Police investigate player poisoning at Wimbledon Championships
Martin Evans, crime correspondent Sam Dean Nazrin Wilkinson 10 AUGUST 2016 • 10:00PM Scotland Yard is investigating allegations that a female tennis player was deliberately poisoned while competing at last month’s Wimbledon Championships. Gabriella Taylor, 18, was
Scotland Yard is investigating allegations that a female tennis player was deliberately poisoned while competing at last month’s Wimbledon Championships.
It was initially thought she had contracted a virus while playing overseas, but after spending four days in intensive care, doctors eventually diagnosed a rare strain of Leptospirois, a bacteria that can be transmitted through rat urine.
Police launched a criminal investigation last week amid fears that she had been deliberately poisoned in an attempt to wreck her tournament chances.
One theory being explored is that Miss Taylor may have been targeted by an organised crime betting syndicate.
But the police probe will also raise questions over whether she could have been the subject of a malicious plot by a rival player or coach from the fiercely competitive junior circuit.
Last night Miss Taylor’s devastated parents Paul and Milena, were struggling to come to terms with what had happened to their daughter after discovering that she could have died.
Mrs Taylor said: “Before the tournament she was in very good shape physically. She was totally healthy and playing very well.
“She was full of confidence and was looking forward to getting the title; that was her dream. Everything was going well.
“She got to the quarter-final, but then the next thing she is lying in intensive care close to death. When the infection team explained what it was we could not believe it.”
Leptospirosis is a bacteria which is usually spread by animals and in the most cases only causes mild flu like symptoms.
But some strains, including the one Miss Taylor is thought to have contracted, can be much more serious and in rare cases can cause fatal organ failure.
She said Miss Taylor had been staying at the National Tennis Centre during the tournament and had only being going travelling between there and The All England Club at Wimbledon.
Mrs Taylor said: “She was staying in a completely healthy environment. For her to get ill in these circumstances, with rat urine was just impossible.
“The bacteria the infection team found is so rare in Britain that we feel this could not have been an accident. Her bags with her drinks in were often left unattended in the players’ lounge and someone could have taken the opportunity to contaminate her drink.”
Mrs Taylor said as a professional athlete her daughter was conscious of what she ate and a Wimbledon spokesman confirmed that the teenager had not dined at the players’ facilities during the tournament.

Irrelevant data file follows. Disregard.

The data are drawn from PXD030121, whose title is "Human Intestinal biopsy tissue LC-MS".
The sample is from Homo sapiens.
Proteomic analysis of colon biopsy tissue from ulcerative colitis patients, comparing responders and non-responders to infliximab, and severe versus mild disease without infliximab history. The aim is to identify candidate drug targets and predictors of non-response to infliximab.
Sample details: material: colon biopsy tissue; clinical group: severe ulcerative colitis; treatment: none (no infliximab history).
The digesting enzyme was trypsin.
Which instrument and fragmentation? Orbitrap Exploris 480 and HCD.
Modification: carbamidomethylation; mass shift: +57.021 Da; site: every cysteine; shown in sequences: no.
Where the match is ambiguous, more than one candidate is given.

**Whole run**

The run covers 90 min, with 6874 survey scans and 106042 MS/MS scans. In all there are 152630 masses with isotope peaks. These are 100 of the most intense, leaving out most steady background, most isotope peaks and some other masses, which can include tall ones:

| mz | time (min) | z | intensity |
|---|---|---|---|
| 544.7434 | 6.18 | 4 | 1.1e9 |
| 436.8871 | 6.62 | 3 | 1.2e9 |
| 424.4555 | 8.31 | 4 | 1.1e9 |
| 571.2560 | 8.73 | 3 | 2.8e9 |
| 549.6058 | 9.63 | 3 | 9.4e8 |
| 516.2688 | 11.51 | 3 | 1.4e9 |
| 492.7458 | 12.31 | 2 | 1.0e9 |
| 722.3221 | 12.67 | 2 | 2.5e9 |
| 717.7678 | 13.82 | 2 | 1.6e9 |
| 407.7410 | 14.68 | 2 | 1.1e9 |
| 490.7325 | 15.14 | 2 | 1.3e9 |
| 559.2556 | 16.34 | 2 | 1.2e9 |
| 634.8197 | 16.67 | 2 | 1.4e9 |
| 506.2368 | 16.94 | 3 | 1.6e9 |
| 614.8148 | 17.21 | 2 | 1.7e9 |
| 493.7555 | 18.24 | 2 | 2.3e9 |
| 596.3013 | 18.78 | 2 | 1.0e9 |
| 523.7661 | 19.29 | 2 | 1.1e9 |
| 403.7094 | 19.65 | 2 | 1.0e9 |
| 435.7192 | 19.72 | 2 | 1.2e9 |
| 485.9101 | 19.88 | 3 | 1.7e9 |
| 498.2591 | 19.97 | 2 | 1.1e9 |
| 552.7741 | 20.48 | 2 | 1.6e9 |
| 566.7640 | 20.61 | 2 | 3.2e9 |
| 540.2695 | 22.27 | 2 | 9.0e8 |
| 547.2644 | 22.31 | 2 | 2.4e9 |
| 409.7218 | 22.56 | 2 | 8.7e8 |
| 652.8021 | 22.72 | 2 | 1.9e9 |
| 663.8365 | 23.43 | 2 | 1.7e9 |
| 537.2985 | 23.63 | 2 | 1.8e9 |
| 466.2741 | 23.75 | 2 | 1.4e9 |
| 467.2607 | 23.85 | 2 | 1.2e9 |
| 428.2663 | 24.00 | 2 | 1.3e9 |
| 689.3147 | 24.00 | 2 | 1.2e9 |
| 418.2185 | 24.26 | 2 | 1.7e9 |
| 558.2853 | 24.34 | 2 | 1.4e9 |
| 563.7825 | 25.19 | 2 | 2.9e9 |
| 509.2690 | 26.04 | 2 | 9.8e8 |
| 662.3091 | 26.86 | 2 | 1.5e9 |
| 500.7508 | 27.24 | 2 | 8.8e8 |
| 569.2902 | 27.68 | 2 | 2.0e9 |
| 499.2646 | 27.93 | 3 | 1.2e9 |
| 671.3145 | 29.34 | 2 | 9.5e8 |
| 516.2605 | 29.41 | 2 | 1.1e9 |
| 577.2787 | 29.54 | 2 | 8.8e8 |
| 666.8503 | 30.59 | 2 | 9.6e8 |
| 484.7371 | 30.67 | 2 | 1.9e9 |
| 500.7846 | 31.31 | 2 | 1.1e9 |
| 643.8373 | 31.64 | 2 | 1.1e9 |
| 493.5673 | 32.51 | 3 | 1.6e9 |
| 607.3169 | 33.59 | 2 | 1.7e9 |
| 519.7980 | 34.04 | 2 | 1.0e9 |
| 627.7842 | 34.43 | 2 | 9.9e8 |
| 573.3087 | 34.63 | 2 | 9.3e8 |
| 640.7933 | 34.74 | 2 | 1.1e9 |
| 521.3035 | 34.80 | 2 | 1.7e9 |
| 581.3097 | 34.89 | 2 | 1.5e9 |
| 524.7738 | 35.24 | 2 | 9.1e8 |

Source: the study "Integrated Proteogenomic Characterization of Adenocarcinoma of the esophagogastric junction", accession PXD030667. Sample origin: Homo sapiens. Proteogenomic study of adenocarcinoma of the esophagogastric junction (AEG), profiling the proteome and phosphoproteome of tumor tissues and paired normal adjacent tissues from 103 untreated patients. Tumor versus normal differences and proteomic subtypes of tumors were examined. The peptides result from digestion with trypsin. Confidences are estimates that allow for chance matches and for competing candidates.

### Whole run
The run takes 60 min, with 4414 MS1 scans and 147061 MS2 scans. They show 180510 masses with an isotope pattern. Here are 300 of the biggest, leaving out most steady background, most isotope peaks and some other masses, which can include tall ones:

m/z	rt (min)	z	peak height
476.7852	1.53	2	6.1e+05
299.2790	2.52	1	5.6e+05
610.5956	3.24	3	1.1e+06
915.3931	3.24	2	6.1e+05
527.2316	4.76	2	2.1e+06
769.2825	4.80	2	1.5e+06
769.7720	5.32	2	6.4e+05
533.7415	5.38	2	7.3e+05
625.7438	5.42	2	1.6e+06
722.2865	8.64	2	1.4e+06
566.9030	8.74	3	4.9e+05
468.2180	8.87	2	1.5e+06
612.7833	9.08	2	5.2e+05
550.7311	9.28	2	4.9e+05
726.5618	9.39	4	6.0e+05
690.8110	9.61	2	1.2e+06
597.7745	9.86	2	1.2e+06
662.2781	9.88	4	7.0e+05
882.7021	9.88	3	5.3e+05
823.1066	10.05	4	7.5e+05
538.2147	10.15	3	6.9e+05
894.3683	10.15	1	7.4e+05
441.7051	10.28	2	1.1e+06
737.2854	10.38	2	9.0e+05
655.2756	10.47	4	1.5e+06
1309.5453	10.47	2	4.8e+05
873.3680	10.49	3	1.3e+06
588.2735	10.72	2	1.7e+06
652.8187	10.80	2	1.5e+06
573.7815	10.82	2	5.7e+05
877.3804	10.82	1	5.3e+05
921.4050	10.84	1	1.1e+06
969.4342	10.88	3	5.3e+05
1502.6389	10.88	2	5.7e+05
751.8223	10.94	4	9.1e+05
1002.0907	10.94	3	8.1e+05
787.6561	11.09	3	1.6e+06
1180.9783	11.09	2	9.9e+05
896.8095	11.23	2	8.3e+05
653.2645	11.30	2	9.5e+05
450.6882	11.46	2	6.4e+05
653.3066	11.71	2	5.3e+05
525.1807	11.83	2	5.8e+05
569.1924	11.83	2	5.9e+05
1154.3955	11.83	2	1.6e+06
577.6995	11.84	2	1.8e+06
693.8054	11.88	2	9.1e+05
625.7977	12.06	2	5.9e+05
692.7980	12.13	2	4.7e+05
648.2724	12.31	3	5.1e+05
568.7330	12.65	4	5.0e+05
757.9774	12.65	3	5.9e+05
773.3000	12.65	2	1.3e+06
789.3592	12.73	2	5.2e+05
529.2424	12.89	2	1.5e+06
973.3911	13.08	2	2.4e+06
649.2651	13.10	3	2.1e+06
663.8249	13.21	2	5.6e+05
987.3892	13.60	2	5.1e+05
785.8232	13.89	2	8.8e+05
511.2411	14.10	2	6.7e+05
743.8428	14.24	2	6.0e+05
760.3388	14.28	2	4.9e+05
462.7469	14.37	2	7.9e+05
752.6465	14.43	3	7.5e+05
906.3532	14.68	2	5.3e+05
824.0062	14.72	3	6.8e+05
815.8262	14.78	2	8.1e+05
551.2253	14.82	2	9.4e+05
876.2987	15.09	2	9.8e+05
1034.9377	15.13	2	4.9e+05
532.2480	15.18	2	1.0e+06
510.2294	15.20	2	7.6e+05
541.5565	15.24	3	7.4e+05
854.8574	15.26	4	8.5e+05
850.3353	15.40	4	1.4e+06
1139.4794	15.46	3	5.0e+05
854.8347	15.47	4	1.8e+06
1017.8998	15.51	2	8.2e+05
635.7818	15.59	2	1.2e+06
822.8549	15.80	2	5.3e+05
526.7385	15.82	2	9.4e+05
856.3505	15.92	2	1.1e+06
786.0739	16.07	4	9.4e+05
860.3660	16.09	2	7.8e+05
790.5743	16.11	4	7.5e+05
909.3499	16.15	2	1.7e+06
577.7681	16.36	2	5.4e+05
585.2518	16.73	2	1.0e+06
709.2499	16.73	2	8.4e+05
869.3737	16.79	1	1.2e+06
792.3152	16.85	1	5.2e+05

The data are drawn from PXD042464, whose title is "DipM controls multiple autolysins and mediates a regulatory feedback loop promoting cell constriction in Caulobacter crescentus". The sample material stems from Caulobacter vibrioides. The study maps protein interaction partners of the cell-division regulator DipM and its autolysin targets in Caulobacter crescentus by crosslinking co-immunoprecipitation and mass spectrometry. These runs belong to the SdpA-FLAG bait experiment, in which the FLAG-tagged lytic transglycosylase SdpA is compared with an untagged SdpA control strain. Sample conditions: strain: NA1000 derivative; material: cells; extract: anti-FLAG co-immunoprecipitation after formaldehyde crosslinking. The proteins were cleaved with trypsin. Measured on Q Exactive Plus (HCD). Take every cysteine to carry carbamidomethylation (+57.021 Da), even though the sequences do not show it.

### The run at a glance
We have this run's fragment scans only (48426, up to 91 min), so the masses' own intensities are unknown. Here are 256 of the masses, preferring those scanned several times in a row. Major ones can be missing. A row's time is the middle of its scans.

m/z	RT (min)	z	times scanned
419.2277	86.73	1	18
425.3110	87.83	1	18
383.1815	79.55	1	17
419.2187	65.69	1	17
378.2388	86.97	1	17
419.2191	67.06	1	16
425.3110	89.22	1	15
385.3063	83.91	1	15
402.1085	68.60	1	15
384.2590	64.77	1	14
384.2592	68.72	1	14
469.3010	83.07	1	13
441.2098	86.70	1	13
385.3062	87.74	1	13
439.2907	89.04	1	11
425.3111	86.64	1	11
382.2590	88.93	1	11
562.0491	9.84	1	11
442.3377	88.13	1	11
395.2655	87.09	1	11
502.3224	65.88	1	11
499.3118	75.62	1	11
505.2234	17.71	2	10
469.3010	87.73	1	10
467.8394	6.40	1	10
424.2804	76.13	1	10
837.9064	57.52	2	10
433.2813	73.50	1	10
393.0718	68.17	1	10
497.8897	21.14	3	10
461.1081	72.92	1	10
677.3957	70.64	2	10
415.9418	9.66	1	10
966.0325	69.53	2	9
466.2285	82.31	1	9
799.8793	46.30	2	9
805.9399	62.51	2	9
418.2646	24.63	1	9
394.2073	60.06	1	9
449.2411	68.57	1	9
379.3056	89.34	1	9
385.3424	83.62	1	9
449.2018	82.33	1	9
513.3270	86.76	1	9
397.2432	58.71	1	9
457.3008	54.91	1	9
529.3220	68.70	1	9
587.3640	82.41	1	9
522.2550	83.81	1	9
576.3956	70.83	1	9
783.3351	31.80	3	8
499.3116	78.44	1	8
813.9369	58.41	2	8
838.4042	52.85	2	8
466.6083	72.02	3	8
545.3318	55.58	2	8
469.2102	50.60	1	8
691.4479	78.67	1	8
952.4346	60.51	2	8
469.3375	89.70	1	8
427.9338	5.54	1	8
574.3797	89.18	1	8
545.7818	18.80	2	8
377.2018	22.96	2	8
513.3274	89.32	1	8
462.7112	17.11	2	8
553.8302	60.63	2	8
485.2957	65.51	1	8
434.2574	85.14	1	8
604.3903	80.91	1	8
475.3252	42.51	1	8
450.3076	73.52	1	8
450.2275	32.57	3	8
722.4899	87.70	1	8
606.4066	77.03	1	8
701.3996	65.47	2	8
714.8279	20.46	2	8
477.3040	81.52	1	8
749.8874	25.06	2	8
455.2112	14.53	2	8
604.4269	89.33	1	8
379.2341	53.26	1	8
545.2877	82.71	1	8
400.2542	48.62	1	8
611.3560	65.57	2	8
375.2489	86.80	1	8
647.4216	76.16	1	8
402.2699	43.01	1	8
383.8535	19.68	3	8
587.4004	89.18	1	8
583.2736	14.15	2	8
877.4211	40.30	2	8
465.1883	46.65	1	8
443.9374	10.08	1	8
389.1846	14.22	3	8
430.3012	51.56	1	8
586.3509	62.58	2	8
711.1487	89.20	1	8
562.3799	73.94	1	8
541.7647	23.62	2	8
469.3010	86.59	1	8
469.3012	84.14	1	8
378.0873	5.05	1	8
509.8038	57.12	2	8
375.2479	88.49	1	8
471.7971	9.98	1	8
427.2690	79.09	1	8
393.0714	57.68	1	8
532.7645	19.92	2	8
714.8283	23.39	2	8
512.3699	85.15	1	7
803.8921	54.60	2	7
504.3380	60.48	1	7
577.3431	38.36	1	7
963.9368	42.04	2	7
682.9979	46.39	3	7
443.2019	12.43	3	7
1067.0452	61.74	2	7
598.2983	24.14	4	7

The spokesman said: “The All England Lawn Tennis Club has not been approached about the investigation which is a police matter. There is no record of Miss Taylor using her catering pass to eat on side at the Championships in 2016.”
Asked who she thought might have wanted to harm her daughter, Mrs Taylor said: “That is not for me to say. I just want the police to investigate it fully and it will be up to them how to proceed.”
Met detectives have already been to visit the family at their home in Southampton and have taken away some of Miss Taylor’s water bottles for further forensic analysis.
But with the bacteria having an incubation period of up to a fortnight, it is feared any potential evidence will have long gone.
A Scotland Yard spokesman said: “Merton police are investigating an allegation of poisoning with intent to endanger life or cause GBH.
“The allegation was received by officers on 5 August with the incident alleged to have taken place at an address in Wimbledon between 1-10 July.
“The victim was taken ill on 6 July. It is unknown where or when the poison was ingested. The victim, an 18 year-old woman, received hospital treatment and is still recovering.
“There have been no arrests and enquiries continue.”
Miss Taylor has now returned to her training camp in Marbella where she is tentatively getting back her strength before resuming her promising career.
Currently ranked 381 in the world, she had been making rapid improvement and was hopeful of lifting the Wimbledon Girls Singles’ title when she was struck down.
Her mother said: “What happened to Gabriella has opened our eyes to a world we did not know existed. In the past we have been very naïve but from now on we will be extra careful and make sure we know exactly what she eats and drinks when she is on the tour.”
She added: “Gabriella is very, very disappointed. It is going to take her a very long time to recover from this physically and mentally. She almost died.”